Tuesday, February 5, 2013
Won't Miss #509 - foreigners who don't want foreign friends
There's a knee jerk reaction that some (usually long-term) foreigners have toward other foreigners. They say that they don't want foreign friends and don't associate with other foreigners. Some of them have what sound like reasonable excuses, like they don't want to spend all of their time speaking English. Trust me when I say that no one spends so much time with a friend that opportunities to speak Japanese are seriously undermined. Others simply claim they don't like foreigners, as if we're all exactly the same and can be summarily dismissed. The bottom line is that this is a prejudice and a psychological problem that some foreigners have. I'm not suggesting that foreign folks instantly like or seek to become friends with other foreigners, but rather that they also should not instantly reject them based on being foreign either. If a person in America were to instantly dismiss an entire group based on some arbitrary characteristics, no one would see it as understandable or reasonable. They would see it for what it is, a form of prejudice.
I don't miss this bigotry that some foreign people adopted after coming to Japan.
Posted by Orchid64 at 8:00 AM
Labels: attitudes, foreigners, friends, prejudice, won't miss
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And a shame for them too, but I am sure they don't get it. Some of the most interesting people I have met in Tokyo are non-Anglo foreigners: French, Spanish, Filipino, etc.ReplyDelete
I think that people should always be regarded as individual entities worthy of equivalent attention and respect regardless of background. The only reason to eliminate them from contention is that they prove themselves incompatible to you. I found lots of nice people in Japan, Anglo and otherwise. I never ruled someone out based on any factor other than they didn't personally appeal to me.Delete
Indeed, it is a shame.
I love all people and have all kinds of friends. The flip side of this is my run ins with people who don't want Japanese friends. Crazy!ReplyDelete
It seems pretty silly not to want Japanese friends when you're living in Japan. That would eliminate 98% of the people in the country!Delete
I'm guessing the reason not to want Japanese friends is the potential to be "used" for English practice. That is a concern, but it's no reason to rule a huge group of people out. Rather, it is a reason to learn Japanese and to speak Japanese with Japanese friends. ;-)
I do meet up with some Japanese "friends" from time to time, but its not something I really look forward to, to be perfectly honest. It's just not intellectually stimulating to talk to them, because there are so many topics that must never be mentioned, i.e. the slightest criticism of Japanese matters or things, so the conversation remains always in shallow waters, e.g. cultural differences, food, the climate, what they saw on TV, etc.Delete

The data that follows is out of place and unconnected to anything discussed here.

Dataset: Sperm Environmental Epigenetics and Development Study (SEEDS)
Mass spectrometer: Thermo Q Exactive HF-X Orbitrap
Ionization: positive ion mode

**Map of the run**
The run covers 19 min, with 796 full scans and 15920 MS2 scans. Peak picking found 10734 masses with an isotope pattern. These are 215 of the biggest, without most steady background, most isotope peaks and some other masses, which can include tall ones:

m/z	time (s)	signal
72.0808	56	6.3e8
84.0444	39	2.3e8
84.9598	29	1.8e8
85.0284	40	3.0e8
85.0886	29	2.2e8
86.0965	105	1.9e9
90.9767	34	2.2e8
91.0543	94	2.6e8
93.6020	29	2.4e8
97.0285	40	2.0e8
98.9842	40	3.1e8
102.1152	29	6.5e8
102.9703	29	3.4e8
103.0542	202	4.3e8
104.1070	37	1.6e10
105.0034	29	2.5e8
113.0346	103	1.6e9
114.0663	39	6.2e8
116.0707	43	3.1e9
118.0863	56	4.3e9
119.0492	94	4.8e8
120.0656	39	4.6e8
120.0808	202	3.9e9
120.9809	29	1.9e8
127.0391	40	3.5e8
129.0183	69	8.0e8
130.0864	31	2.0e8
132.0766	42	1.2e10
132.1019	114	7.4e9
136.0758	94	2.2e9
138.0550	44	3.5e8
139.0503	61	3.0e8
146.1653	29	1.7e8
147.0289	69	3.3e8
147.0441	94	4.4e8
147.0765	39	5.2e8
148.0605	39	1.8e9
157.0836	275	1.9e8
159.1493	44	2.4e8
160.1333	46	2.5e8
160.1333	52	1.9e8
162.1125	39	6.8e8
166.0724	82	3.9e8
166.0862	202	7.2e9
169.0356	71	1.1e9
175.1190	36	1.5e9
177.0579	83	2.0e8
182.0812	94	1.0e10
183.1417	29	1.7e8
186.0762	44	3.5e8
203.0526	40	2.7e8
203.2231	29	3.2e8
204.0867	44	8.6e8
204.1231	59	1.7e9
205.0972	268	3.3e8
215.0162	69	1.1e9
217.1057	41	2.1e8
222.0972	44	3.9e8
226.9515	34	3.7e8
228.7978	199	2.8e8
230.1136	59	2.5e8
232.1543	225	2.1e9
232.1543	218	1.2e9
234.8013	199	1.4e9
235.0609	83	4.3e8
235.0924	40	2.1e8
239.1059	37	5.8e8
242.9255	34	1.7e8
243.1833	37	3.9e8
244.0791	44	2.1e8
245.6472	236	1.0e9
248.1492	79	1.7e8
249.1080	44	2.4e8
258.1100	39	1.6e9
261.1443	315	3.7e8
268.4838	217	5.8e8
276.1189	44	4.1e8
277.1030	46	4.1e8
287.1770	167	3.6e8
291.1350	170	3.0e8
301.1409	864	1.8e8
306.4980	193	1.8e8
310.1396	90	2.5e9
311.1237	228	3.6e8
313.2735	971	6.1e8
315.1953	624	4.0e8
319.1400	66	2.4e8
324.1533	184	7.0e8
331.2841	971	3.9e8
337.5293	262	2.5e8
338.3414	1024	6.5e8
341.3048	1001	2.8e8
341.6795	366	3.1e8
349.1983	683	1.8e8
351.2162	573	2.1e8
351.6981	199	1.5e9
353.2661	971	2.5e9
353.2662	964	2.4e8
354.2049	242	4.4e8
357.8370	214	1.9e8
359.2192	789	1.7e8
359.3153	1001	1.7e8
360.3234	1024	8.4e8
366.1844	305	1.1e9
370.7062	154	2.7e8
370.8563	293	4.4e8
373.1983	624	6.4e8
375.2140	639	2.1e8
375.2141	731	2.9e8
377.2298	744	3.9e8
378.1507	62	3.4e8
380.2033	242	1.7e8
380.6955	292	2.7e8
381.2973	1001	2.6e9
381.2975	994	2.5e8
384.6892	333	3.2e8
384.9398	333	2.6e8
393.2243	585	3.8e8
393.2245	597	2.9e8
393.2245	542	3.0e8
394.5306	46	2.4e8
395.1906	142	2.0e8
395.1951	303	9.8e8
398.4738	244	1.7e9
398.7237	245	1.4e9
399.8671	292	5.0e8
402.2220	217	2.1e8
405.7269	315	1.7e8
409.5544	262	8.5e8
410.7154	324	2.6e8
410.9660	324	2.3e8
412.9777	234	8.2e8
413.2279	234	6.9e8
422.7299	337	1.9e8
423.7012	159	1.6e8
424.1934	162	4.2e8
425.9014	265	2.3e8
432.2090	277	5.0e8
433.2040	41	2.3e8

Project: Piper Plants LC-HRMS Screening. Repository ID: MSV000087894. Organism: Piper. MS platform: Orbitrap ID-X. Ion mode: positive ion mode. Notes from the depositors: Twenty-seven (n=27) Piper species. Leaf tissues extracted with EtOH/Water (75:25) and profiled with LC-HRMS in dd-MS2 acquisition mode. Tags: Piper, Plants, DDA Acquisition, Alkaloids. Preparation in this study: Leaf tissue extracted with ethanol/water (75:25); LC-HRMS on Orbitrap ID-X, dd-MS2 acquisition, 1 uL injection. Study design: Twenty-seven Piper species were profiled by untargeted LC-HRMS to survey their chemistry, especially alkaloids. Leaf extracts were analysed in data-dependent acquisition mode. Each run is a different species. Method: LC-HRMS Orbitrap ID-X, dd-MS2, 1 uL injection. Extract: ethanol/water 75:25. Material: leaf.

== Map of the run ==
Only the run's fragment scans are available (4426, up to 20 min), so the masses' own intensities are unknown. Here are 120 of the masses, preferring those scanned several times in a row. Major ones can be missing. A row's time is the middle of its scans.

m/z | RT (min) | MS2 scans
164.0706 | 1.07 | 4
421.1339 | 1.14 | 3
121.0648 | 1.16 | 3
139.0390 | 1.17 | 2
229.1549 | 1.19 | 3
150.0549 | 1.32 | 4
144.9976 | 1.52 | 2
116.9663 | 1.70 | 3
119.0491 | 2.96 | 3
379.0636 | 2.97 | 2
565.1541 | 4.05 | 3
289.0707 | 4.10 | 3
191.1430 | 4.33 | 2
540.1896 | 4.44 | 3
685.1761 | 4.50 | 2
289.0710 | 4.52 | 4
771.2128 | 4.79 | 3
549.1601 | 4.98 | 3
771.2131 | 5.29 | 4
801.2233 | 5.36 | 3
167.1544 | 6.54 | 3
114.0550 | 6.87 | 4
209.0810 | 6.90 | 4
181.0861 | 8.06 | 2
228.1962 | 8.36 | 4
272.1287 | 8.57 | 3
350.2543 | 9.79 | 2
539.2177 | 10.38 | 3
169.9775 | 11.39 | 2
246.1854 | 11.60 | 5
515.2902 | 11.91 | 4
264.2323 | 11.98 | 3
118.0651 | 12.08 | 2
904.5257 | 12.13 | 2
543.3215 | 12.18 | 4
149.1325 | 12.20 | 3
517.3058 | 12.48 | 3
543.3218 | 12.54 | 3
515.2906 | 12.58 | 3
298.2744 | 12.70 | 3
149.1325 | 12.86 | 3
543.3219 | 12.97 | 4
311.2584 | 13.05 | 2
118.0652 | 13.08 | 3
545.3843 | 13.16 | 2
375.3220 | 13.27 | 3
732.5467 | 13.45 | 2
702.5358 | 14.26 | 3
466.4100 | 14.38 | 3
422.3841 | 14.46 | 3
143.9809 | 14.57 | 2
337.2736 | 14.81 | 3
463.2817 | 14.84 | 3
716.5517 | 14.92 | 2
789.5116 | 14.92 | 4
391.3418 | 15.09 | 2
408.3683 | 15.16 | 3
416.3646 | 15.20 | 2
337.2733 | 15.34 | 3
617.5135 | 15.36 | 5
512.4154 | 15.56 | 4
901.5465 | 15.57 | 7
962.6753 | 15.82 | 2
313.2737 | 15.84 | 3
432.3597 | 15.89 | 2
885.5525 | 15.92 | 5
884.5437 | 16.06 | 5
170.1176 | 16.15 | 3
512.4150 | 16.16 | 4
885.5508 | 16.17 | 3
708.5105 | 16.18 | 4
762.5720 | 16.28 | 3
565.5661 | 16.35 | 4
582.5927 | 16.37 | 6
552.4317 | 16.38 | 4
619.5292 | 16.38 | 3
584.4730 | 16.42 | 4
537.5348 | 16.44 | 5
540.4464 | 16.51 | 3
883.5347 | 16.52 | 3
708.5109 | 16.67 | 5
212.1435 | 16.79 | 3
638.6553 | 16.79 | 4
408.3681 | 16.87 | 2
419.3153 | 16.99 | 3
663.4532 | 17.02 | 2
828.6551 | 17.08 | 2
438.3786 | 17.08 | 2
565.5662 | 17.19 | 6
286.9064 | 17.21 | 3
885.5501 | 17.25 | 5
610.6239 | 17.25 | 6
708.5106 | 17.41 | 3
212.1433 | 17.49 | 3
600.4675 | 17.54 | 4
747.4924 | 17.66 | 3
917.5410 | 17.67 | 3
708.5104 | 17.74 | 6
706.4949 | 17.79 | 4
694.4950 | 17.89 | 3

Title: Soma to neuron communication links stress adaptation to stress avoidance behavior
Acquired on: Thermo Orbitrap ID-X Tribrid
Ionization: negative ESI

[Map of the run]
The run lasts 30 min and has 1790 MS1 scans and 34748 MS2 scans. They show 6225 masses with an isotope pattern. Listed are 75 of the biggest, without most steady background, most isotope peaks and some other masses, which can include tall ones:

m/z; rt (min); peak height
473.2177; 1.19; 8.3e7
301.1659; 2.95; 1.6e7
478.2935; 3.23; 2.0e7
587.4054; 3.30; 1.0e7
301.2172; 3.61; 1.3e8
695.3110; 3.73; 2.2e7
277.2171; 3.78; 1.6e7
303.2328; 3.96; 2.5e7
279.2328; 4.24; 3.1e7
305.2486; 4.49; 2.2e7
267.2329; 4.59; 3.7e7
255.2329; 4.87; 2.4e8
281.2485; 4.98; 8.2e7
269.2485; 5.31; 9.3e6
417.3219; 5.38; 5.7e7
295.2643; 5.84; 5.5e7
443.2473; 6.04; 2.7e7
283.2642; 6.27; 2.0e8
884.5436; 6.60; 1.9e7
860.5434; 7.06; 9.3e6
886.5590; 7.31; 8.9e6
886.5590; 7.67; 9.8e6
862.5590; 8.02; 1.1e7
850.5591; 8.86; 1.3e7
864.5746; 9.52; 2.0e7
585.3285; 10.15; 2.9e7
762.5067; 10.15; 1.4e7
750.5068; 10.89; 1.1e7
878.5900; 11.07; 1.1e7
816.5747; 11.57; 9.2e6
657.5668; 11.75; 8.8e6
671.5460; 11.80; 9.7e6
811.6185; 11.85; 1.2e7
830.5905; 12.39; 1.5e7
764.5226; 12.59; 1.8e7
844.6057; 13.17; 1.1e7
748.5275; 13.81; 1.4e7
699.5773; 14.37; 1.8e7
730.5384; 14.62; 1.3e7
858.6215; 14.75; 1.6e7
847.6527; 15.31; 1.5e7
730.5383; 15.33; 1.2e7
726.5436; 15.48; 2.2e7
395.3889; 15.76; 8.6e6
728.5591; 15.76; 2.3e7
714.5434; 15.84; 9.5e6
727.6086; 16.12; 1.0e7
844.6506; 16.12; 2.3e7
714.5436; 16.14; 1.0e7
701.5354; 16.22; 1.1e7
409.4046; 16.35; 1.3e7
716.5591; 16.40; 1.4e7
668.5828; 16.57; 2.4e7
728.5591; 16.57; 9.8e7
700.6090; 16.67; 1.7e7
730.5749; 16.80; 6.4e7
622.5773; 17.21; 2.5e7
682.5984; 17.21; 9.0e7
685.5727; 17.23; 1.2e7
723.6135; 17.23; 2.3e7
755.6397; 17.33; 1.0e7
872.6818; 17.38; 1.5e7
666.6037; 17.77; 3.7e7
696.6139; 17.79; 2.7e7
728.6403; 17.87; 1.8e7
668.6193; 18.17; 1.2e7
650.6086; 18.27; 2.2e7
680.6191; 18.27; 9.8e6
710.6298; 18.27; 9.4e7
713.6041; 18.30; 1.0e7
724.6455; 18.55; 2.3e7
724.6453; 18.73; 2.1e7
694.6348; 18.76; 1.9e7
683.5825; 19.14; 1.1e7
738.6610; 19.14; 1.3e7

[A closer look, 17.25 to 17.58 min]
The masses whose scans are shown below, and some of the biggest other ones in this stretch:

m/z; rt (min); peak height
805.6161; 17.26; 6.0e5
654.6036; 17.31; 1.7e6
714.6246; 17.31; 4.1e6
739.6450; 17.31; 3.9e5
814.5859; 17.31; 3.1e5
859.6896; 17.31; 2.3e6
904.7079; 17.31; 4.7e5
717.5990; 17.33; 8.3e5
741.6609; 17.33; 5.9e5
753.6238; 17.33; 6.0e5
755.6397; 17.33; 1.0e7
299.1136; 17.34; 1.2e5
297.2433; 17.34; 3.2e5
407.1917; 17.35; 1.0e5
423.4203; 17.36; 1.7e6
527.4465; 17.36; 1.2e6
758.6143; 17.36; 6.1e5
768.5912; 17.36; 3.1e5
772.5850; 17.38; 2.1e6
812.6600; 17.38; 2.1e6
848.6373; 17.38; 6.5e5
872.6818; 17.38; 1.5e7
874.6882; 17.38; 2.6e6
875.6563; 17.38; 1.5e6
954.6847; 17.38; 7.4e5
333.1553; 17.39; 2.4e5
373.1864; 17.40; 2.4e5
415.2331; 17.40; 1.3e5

I'm over 40 but my Japanese peers here seem to never have progressed from their early 20s.
Actually, I had the same problem in Japan as well and I assumed after coming to America that it would be different. Well, it was, but it's still not great. People in America will discuss deeper topics, but often do so in a polarized and competitive way. I've found that, while conversations tended to be shallow and vapid in Japan, they tend to be one-sided here.Delete
Every time I talk to someone here, they tend to either be just as shallow in their range of topics, or simply talk on and on and on and never consider or listen to my views with an ear toward actually seeing my viewpoint. It has been an immense source of frustration here that I am treated constantly as if I don't know anything by people who have well-developed opinions, but lack real-world experience and insight, not to mention they seem to forget that I have experiences they don't.
There are many cases of this, but a very telling one was a conversation about my cultural readjustment here in which I was expressing how hard it is to be around people. The other party said, "well, this is a culturally diverse area and it's not uncommon to hear people speak languages you can't understand." She said this because she assumed I was lie other Americans and that I was only comfortable in a homogeneous situation in which I understand completely what is going on. Never mind that I spent 23 years living in a country in which I didn't fully understand a lot of what was said most of the time. I told her that that was actually better for me because it was hearing and fully understanding the petty and inane things being said around me (not to mention personal details) that made me uncomfortable!